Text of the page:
A new group of migrant workers, many without official documents, is growing as the climate crisis intensifies, the New Yorker reports. As climate-fueled weather disasters become worse and more prevalent, a growing number of people are following disasters the way migrant farmworkers follow the harvest. Many, like Bellaliz Gonzalez who spoke to the New Yorker in Midland, Michigan, work for labor brokers like Servepro or Back To New, but worker protections even for documented citizens are widely under-enforced, so when a disaster has been cleaned up, “the contractors will owe thirty thousand dollars by the time the last paycheck is due,” said Rice University sociologist Sergio Chávez. “Instead of paying, they’ll call ICE or the police.”
That’s on top of the dangers of hard manual labor, mold exposure, and COVID-19. The workers have formed an identity helping communities recover after disasters, and are organizing through groups like Resilience Force. “Yesterday, cops came here targeting people with our color skin, as if we were trash,” Saket Soni told workers at a Resilience Force organizing meeting in the parking lot of a Lake Charles, Louisiana, Home Depot in October last year.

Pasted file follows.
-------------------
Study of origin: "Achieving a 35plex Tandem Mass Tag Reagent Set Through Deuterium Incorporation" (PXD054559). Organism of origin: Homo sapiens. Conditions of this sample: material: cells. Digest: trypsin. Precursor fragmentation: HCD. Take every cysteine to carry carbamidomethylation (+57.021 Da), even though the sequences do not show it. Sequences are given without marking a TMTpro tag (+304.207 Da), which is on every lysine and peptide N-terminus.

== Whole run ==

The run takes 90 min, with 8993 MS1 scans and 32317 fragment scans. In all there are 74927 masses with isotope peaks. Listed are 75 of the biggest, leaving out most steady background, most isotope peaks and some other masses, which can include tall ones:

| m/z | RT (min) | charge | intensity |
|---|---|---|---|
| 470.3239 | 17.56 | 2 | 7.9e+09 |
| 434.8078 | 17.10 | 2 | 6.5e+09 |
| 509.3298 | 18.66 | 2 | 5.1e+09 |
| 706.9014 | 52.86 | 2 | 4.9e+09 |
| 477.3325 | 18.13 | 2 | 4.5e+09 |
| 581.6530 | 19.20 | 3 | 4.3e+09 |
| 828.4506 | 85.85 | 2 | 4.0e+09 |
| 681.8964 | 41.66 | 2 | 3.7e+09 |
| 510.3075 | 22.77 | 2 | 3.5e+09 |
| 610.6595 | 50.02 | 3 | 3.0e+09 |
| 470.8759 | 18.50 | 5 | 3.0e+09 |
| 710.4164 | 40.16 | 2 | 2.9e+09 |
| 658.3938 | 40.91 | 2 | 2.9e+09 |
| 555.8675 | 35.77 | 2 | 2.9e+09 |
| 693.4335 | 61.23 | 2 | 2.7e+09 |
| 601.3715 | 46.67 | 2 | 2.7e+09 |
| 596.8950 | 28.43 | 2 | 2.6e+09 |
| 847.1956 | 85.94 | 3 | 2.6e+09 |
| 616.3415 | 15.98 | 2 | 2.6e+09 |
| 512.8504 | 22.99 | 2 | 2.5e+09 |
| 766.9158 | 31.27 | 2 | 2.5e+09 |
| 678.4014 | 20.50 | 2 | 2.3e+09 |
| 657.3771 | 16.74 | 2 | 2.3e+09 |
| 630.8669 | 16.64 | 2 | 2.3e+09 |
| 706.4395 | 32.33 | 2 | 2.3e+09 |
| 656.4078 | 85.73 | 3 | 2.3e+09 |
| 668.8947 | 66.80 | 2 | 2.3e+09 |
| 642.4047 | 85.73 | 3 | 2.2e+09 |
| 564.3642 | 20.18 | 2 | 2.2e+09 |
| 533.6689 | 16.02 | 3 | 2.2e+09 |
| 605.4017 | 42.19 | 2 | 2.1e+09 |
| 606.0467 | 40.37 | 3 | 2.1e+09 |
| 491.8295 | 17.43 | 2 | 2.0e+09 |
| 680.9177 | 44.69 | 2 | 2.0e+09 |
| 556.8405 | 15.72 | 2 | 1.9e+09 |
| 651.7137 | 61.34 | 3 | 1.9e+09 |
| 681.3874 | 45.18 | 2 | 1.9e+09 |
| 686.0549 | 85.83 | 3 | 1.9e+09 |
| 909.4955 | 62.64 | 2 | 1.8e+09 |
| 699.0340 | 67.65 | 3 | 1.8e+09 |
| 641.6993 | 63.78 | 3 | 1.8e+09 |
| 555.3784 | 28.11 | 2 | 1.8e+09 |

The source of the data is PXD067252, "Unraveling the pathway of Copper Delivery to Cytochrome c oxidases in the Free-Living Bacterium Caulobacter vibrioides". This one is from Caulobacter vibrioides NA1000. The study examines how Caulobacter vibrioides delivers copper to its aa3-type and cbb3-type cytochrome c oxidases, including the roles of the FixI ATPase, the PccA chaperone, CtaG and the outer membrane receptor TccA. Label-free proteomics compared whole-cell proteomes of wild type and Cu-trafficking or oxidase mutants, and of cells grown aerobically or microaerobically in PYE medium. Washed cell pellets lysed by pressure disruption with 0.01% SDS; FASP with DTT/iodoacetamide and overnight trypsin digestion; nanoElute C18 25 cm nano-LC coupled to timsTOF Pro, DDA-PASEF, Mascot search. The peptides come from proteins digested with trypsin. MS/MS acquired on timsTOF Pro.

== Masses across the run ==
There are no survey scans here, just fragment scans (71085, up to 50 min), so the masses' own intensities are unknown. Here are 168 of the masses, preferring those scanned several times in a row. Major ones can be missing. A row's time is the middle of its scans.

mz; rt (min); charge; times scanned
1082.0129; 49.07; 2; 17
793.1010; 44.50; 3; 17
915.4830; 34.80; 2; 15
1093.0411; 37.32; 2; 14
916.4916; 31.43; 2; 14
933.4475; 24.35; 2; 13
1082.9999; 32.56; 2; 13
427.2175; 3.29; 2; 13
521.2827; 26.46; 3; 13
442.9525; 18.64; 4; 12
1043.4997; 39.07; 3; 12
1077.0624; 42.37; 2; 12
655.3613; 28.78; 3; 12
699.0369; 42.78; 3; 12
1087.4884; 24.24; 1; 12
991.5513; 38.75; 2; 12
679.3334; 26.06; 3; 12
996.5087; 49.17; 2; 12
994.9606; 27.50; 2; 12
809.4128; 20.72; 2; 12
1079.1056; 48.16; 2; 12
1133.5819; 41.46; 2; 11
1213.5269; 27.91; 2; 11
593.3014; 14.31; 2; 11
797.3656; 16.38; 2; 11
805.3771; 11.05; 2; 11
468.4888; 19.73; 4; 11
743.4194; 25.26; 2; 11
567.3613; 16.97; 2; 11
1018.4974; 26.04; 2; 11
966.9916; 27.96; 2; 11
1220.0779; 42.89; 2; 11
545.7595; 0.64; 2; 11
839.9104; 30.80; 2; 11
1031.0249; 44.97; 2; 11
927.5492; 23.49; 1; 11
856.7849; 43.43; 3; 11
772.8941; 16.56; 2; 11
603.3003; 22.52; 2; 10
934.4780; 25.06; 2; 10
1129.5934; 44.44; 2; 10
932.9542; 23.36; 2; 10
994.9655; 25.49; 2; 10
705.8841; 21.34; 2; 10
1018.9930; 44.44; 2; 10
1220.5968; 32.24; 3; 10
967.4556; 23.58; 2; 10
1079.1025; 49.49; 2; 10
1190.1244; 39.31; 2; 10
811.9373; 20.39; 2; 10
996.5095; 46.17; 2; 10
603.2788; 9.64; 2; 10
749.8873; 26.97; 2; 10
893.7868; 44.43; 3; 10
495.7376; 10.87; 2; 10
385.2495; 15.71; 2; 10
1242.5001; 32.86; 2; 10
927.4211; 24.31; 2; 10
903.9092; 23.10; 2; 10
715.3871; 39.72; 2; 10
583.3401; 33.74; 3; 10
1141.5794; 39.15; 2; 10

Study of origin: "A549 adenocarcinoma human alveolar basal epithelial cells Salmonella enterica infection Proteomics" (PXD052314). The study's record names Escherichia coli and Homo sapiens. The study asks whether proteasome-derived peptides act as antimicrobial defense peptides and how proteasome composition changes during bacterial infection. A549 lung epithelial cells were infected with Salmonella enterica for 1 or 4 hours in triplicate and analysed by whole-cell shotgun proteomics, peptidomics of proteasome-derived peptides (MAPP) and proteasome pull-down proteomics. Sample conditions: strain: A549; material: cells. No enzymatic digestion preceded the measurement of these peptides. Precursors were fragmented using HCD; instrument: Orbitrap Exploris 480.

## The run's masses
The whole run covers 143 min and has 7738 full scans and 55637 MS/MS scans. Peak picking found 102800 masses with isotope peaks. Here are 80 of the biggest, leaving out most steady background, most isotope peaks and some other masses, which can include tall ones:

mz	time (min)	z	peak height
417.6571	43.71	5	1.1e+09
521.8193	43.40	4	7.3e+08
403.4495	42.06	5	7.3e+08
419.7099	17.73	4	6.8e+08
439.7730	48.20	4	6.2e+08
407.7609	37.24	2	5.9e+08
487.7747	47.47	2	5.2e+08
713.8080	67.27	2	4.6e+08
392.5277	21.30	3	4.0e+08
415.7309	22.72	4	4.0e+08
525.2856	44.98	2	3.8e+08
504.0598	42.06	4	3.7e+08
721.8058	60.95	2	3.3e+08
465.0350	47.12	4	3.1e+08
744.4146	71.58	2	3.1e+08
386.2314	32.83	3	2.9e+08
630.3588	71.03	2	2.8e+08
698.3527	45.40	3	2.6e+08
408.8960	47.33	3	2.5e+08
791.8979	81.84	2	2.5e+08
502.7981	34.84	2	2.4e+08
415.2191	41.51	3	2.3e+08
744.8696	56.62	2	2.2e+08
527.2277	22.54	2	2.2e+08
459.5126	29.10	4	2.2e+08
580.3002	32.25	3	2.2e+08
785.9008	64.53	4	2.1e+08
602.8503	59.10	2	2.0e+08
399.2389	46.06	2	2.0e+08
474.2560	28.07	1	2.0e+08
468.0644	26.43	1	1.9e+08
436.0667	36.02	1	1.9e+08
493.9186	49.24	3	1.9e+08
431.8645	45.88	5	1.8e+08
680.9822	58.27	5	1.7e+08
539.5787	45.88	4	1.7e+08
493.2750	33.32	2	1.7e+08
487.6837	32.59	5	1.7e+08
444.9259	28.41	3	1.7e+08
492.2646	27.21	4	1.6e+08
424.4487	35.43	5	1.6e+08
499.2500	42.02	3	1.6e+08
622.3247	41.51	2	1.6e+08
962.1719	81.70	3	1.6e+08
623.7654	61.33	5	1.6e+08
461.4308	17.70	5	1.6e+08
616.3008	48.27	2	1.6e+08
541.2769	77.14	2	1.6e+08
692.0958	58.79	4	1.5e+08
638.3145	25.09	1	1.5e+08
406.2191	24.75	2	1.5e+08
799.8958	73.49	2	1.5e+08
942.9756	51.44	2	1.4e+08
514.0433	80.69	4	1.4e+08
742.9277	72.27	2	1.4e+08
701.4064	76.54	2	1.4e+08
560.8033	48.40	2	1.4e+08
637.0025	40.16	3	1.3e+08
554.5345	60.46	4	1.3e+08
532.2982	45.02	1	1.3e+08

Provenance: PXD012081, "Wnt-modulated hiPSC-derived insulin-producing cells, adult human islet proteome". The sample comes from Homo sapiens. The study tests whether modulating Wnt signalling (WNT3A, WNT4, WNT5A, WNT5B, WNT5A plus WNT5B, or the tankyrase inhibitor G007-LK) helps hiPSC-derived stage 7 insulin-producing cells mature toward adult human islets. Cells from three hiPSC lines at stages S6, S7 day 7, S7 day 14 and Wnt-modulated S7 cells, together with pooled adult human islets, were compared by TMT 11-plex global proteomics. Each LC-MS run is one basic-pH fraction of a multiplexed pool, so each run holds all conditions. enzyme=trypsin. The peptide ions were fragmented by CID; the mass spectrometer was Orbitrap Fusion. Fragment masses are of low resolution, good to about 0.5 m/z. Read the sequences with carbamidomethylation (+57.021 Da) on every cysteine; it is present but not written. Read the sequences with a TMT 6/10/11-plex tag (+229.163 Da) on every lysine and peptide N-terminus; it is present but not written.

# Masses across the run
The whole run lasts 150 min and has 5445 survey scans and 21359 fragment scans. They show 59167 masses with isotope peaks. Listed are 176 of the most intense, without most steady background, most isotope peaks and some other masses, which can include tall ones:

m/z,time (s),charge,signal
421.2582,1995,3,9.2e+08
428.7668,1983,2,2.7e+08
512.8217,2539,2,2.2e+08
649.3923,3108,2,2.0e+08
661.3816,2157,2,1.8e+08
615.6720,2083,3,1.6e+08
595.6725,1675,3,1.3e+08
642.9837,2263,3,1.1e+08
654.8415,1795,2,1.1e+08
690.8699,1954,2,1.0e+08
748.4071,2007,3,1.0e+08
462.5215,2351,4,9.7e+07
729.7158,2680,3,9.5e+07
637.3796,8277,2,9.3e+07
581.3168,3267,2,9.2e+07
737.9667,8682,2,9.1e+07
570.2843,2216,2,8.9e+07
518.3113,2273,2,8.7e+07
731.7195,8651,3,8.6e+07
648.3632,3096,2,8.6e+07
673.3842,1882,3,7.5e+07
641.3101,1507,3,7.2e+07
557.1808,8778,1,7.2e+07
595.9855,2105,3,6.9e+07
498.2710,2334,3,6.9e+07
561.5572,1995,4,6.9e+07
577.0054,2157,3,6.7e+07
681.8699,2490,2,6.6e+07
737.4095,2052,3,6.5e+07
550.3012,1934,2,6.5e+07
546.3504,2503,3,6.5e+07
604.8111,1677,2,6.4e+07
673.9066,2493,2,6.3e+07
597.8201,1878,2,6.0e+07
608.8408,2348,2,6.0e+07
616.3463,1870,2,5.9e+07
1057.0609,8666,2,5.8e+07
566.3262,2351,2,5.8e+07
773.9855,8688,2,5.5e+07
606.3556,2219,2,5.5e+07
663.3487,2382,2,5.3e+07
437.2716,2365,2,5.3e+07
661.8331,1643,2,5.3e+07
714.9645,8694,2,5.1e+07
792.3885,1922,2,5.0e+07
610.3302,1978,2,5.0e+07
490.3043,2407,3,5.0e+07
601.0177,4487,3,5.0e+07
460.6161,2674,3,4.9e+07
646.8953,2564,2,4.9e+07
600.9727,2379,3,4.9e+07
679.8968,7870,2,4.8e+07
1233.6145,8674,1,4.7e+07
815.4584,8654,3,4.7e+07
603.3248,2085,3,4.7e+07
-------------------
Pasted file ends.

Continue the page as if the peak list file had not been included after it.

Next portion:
“Let’s pray,” said Osman, a roofer who moonlights as a preacher. “Protect us from accidents, protect us from police. Thank you, Jesus. Amen.” (The New Yorker $)